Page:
Assessor Parcel Maps, also referred to as Parcel Maps, Tax Maps, Plat Maps, or Assessor's Maps, reflect each parcel's legal boundaries and dimensions. A parcel is a piece of real property under a defined ownership, or it can be a lot in a subdivision. Local governments administer and legislate through the creation of and maintenance of land records that are associated with a parcel of land. The parcel is often the vital administrative unit of local governments. A civil engineer draws parcel maps when the County planning commission initially creates and approves development. Parcel maps are developed and maintained at many levels of government, such as the Planning, Zoning & Building Department, and the private sector. The City or County may approve a parcel map when it meets the general plan requirements and all applicable laws and ordinances. The State Subdivision Map Act and the local subdivision ordinance regulate and govern the filing and processing of parcel maps. In addition to other purposes, parcel maps primarily serve as the basis for land value assessments. Besides tax evaluation, many public and private organizations, as well as citizens, utilize parcel data in a range of creative ways. Some universal examples are administration, zoning, building and site development, flood control, lake, and stream erosion management, a dispute over boundary lines, disaster recovery plans, re-assessment of property for equitable taxation, supervision and regulation of public transportation and traffic, and buying and selling land. Parcel maps are also valuable for attorneys, appraisers, assessors, realtors, financial planners, surveyors, engineers, and most utility providers to inventory land holdings and index land records.
From state agency planning commissions to private businesses reselling marketing data, needs are different and diverse. Yet, all rely on the core parcel data collected by the municipality and maintained by the local government. Today the most commonly used parcel maps are local government tax parcel maps. Tax maps are designed for plotting, locating, and describing properties linked to landowners, property tax bills, and other assessments. Because of these focused needs, tax maps tend to be more general in representing parcel locations and dimensions rather than a highly accurate illustration of legal land ownership.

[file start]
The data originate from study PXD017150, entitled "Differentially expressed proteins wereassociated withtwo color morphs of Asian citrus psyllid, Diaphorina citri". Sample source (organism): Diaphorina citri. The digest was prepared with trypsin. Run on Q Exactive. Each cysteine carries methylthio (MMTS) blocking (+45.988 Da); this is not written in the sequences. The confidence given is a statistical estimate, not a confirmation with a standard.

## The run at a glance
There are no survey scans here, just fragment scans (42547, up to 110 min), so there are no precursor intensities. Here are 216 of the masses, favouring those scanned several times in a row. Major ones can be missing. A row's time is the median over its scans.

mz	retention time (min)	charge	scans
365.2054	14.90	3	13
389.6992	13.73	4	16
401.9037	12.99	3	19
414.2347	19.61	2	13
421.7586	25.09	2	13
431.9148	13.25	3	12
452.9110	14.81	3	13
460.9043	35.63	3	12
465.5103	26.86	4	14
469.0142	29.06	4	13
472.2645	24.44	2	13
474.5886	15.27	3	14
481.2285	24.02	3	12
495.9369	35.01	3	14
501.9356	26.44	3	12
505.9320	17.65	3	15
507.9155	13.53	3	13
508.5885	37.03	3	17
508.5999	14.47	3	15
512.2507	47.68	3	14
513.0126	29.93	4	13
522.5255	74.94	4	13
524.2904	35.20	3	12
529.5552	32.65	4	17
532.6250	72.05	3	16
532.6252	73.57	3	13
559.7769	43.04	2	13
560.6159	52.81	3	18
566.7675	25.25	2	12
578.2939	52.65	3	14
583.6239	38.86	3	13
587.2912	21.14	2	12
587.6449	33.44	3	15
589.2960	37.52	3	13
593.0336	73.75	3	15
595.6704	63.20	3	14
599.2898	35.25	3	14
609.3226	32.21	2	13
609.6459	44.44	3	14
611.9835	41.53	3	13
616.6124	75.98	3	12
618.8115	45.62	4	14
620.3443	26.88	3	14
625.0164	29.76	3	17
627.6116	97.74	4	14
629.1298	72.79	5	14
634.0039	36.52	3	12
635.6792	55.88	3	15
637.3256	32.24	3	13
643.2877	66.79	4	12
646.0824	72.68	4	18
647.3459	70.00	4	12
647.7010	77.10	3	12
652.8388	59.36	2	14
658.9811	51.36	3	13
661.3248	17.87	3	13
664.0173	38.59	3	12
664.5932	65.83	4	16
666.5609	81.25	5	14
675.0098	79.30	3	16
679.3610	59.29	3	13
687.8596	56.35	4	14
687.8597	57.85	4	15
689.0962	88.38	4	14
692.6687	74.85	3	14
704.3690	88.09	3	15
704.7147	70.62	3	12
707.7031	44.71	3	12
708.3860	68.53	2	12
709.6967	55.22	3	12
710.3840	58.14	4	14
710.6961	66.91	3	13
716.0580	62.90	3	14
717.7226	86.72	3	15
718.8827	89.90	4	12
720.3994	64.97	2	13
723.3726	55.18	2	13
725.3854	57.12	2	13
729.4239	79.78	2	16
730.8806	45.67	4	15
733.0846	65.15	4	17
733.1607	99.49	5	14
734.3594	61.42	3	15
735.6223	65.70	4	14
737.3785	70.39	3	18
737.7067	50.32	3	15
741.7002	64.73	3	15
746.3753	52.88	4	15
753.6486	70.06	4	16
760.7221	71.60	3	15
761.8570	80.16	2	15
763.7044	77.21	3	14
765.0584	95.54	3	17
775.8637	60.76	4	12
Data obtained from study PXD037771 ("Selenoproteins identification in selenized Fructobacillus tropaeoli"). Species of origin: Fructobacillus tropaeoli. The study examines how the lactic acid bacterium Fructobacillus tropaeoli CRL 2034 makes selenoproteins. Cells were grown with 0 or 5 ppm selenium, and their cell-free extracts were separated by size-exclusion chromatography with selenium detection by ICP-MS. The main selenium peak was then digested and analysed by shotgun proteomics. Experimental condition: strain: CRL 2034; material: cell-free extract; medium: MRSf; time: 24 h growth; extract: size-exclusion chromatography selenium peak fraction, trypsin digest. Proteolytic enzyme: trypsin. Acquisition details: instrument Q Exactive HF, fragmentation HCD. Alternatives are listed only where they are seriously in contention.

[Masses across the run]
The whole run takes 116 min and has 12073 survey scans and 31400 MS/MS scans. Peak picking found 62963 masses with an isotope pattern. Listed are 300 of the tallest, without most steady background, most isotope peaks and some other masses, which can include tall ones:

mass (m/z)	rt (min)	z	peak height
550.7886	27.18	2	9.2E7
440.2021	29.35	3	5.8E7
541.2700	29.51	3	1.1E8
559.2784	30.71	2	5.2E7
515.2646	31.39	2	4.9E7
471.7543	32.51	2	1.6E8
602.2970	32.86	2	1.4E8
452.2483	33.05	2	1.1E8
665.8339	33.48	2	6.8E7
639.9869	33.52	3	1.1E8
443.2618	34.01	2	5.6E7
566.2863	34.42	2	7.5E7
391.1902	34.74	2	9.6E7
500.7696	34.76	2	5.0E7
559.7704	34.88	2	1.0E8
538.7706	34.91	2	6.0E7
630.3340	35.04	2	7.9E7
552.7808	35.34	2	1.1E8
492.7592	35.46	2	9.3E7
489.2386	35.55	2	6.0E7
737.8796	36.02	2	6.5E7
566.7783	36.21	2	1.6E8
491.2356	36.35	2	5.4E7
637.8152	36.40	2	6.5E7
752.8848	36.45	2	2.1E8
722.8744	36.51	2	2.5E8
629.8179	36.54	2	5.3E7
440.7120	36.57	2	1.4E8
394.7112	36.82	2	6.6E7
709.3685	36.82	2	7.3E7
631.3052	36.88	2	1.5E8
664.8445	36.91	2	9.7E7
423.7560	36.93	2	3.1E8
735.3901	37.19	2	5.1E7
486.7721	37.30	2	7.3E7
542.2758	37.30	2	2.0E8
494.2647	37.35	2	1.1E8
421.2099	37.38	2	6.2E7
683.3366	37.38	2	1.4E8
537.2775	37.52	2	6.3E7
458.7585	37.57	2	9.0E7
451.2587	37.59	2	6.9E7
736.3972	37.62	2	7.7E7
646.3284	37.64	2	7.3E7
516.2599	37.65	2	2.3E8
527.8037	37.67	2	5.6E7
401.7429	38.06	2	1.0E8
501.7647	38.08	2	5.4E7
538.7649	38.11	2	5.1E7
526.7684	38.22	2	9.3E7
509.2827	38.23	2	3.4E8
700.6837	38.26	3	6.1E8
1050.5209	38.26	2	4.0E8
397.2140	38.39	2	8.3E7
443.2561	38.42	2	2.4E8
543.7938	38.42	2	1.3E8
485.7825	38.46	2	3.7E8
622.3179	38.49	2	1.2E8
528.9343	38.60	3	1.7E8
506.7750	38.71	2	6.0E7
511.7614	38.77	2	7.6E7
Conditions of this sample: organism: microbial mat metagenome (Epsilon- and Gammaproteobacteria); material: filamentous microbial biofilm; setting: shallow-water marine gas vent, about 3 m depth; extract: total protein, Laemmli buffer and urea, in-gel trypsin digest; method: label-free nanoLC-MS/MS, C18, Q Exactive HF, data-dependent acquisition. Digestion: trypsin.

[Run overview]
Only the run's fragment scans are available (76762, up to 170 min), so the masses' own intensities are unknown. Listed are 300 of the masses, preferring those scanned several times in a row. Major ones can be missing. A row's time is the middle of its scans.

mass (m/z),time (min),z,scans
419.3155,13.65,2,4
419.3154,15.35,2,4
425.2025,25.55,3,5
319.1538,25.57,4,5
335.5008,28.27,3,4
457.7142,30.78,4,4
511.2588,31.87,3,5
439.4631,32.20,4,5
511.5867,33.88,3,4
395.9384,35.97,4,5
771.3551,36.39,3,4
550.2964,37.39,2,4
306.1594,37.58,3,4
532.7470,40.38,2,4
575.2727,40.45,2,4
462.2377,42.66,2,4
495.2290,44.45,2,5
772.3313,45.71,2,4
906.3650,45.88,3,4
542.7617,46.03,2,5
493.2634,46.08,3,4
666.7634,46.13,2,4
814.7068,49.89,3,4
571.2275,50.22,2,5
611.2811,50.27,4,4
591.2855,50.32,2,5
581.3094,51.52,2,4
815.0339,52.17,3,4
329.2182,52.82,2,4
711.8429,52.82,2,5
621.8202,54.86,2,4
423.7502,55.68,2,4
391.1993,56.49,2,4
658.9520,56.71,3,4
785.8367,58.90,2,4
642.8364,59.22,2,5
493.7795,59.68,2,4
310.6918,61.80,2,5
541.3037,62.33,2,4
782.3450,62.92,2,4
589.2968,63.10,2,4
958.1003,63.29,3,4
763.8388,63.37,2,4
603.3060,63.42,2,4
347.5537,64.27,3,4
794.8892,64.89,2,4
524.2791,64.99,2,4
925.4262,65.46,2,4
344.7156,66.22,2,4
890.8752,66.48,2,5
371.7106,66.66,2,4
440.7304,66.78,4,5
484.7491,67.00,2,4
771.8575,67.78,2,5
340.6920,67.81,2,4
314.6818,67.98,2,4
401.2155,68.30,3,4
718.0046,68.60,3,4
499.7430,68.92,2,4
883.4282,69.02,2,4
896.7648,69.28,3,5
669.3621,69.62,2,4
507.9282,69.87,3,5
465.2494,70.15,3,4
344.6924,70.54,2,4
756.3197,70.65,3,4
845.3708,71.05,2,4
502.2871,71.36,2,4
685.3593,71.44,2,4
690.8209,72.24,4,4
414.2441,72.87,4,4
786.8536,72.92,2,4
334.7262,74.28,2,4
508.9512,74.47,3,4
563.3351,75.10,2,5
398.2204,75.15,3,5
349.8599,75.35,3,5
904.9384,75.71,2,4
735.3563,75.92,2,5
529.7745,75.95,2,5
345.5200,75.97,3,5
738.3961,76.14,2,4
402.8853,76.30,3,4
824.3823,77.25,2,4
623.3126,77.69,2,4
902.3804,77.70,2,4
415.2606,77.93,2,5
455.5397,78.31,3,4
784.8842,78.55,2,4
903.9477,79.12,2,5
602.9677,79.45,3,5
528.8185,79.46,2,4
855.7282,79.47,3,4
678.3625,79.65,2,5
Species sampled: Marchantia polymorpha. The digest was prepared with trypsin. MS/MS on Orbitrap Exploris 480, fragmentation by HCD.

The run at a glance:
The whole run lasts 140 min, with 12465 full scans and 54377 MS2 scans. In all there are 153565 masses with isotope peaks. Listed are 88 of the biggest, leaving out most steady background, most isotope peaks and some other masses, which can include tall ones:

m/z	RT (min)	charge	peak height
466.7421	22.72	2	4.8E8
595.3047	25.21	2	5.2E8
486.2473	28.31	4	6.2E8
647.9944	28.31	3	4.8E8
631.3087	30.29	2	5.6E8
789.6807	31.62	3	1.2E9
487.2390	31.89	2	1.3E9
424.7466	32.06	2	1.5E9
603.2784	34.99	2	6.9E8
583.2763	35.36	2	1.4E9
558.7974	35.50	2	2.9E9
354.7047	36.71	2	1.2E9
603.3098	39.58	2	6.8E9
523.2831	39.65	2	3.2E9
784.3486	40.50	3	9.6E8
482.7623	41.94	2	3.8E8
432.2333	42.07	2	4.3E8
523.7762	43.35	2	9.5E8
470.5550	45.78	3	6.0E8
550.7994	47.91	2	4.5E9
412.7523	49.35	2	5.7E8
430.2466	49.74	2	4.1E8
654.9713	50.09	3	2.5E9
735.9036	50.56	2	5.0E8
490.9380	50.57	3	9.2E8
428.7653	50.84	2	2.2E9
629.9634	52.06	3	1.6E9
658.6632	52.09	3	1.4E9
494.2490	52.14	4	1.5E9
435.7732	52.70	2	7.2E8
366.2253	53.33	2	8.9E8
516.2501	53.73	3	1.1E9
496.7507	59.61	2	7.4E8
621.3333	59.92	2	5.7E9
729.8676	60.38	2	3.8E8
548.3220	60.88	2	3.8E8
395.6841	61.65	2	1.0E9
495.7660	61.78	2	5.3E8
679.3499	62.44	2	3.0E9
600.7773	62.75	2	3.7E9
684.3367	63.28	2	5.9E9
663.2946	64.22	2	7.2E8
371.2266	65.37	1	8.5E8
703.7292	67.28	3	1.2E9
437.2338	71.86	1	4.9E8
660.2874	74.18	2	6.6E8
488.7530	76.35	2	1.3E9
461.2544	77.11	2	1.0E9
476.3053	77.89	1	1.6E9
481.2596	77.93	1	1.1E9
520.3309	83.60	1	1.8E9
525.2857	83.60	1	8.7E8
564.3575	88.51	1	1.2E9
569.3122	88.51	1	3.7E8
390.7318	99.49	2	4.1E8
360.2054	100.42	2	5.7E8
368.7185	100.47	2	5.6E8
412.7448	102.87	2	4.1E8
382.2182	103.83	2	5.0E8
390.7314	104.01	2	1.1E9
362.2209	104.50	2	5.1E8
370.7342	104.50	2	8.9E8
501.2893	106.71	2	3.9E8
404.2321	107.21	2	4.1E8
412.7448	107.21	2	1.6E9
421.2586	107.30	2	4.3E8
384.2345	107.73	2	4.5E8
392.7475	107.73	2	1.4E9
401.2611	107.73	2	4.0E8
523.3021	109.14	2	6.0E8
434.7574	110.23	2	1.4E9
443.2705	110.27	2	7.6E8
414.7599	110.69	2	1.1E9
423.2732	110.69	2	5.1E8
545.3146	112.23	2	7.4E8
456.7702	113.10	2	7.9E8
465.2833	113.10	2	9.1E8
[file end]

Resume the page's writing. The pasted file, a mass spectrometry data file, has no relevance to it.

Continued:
A Parcel Map may be called a Plat Map or a Plot Map. Those definitions are not entirely accurate. A Plat is a plan or a map of a specific land area and generally entails a subdivision. A Plot is a diagram displaying the proposed or existing use of a particular parcel of land. To produce a utilitarian Plat map or draw a Plot plan, one must rely on the most recent Assessor's Parcel Map and neighborhood addresses. Other names associated with Parcel Maps are Land Maps, Tax Maps, Real Estate Maps, Lot and Block Survey System, and Land Survey Maps. Parcel maps, unlike any other real estate-related records, have no federal or State oversight of their development. The federal government never supervised or sanctioned the development of parcel maps, and since everything is at a local level, all standards tend to vary. Due to this specification, certain controversy still exists with "parcel map" definitions and categorizations.
Parcel Maps, like other real estate filings, are public records. We are the largest online provider of assessor's parcel maps nationwide. This database completeness varies by State and by County. Therefore, before requesting a map copy, check State/County Coverage and make sure it is available in your desired area.
The fee for obtaining a parcel map includes all sheets on that file. On certain properties, several map sheets may appear per query, depending on the book and map number of the parcel. Individual parcel or page numbers are commonly contained within parcel boundaries on the map. If more than one map filing exists for a subject property, a list of all available map sheets will be presented. You can select whatever you need; however, having more than one map per single parcel is not too rare. Not only do you no longer need to go to the local County courthouse for parcel map retrieval, but you do not even need to know the Assessor's Parcel Number or the Block and Page number to request the copy. You can search with the property address, A.P.N., or even statewide and nationwide with a current owner name -- that is all you need to do to instantaneously locate and download all copies of maps for that piece of real estate.
The logic behind Assessor Parcel Maps is to provide instant retrieval of copies of the most recent parcel maps. Plat maps are needed during subdivision or property changes and are essential for public access. Parcel maps have no legal role in determining property ownership or chain of title.
Types of Properties: residential, commercial, industrial, agricultural, land, and all other available types of Real Estate Properties.
Contents of Assessor Parcel Maps: municipal map is drawn to scale, displaying the divisions of a piece of land, the distance and bearing between survey corners, and at times including topographic or vegetation information. City, Town, or Village plats also show subdivisions into blocks with numbered streets and alleys. Complementary enhancement often splits blocks into individual lots, mainly for marketing or developing the described lots, also known as subdivision. In addition, dimensions and acreage on selected parcels and condominium unit numbers may be available in some areas.
Provided Data and Format: there is no compiled or gathered data – unlike traditional property records, Parcel Maps are digital reproductions of authentic documents considered as reliable and accurate as the originals. All retrieved maps are downloadable and viewable as a full high-resolution PDF file.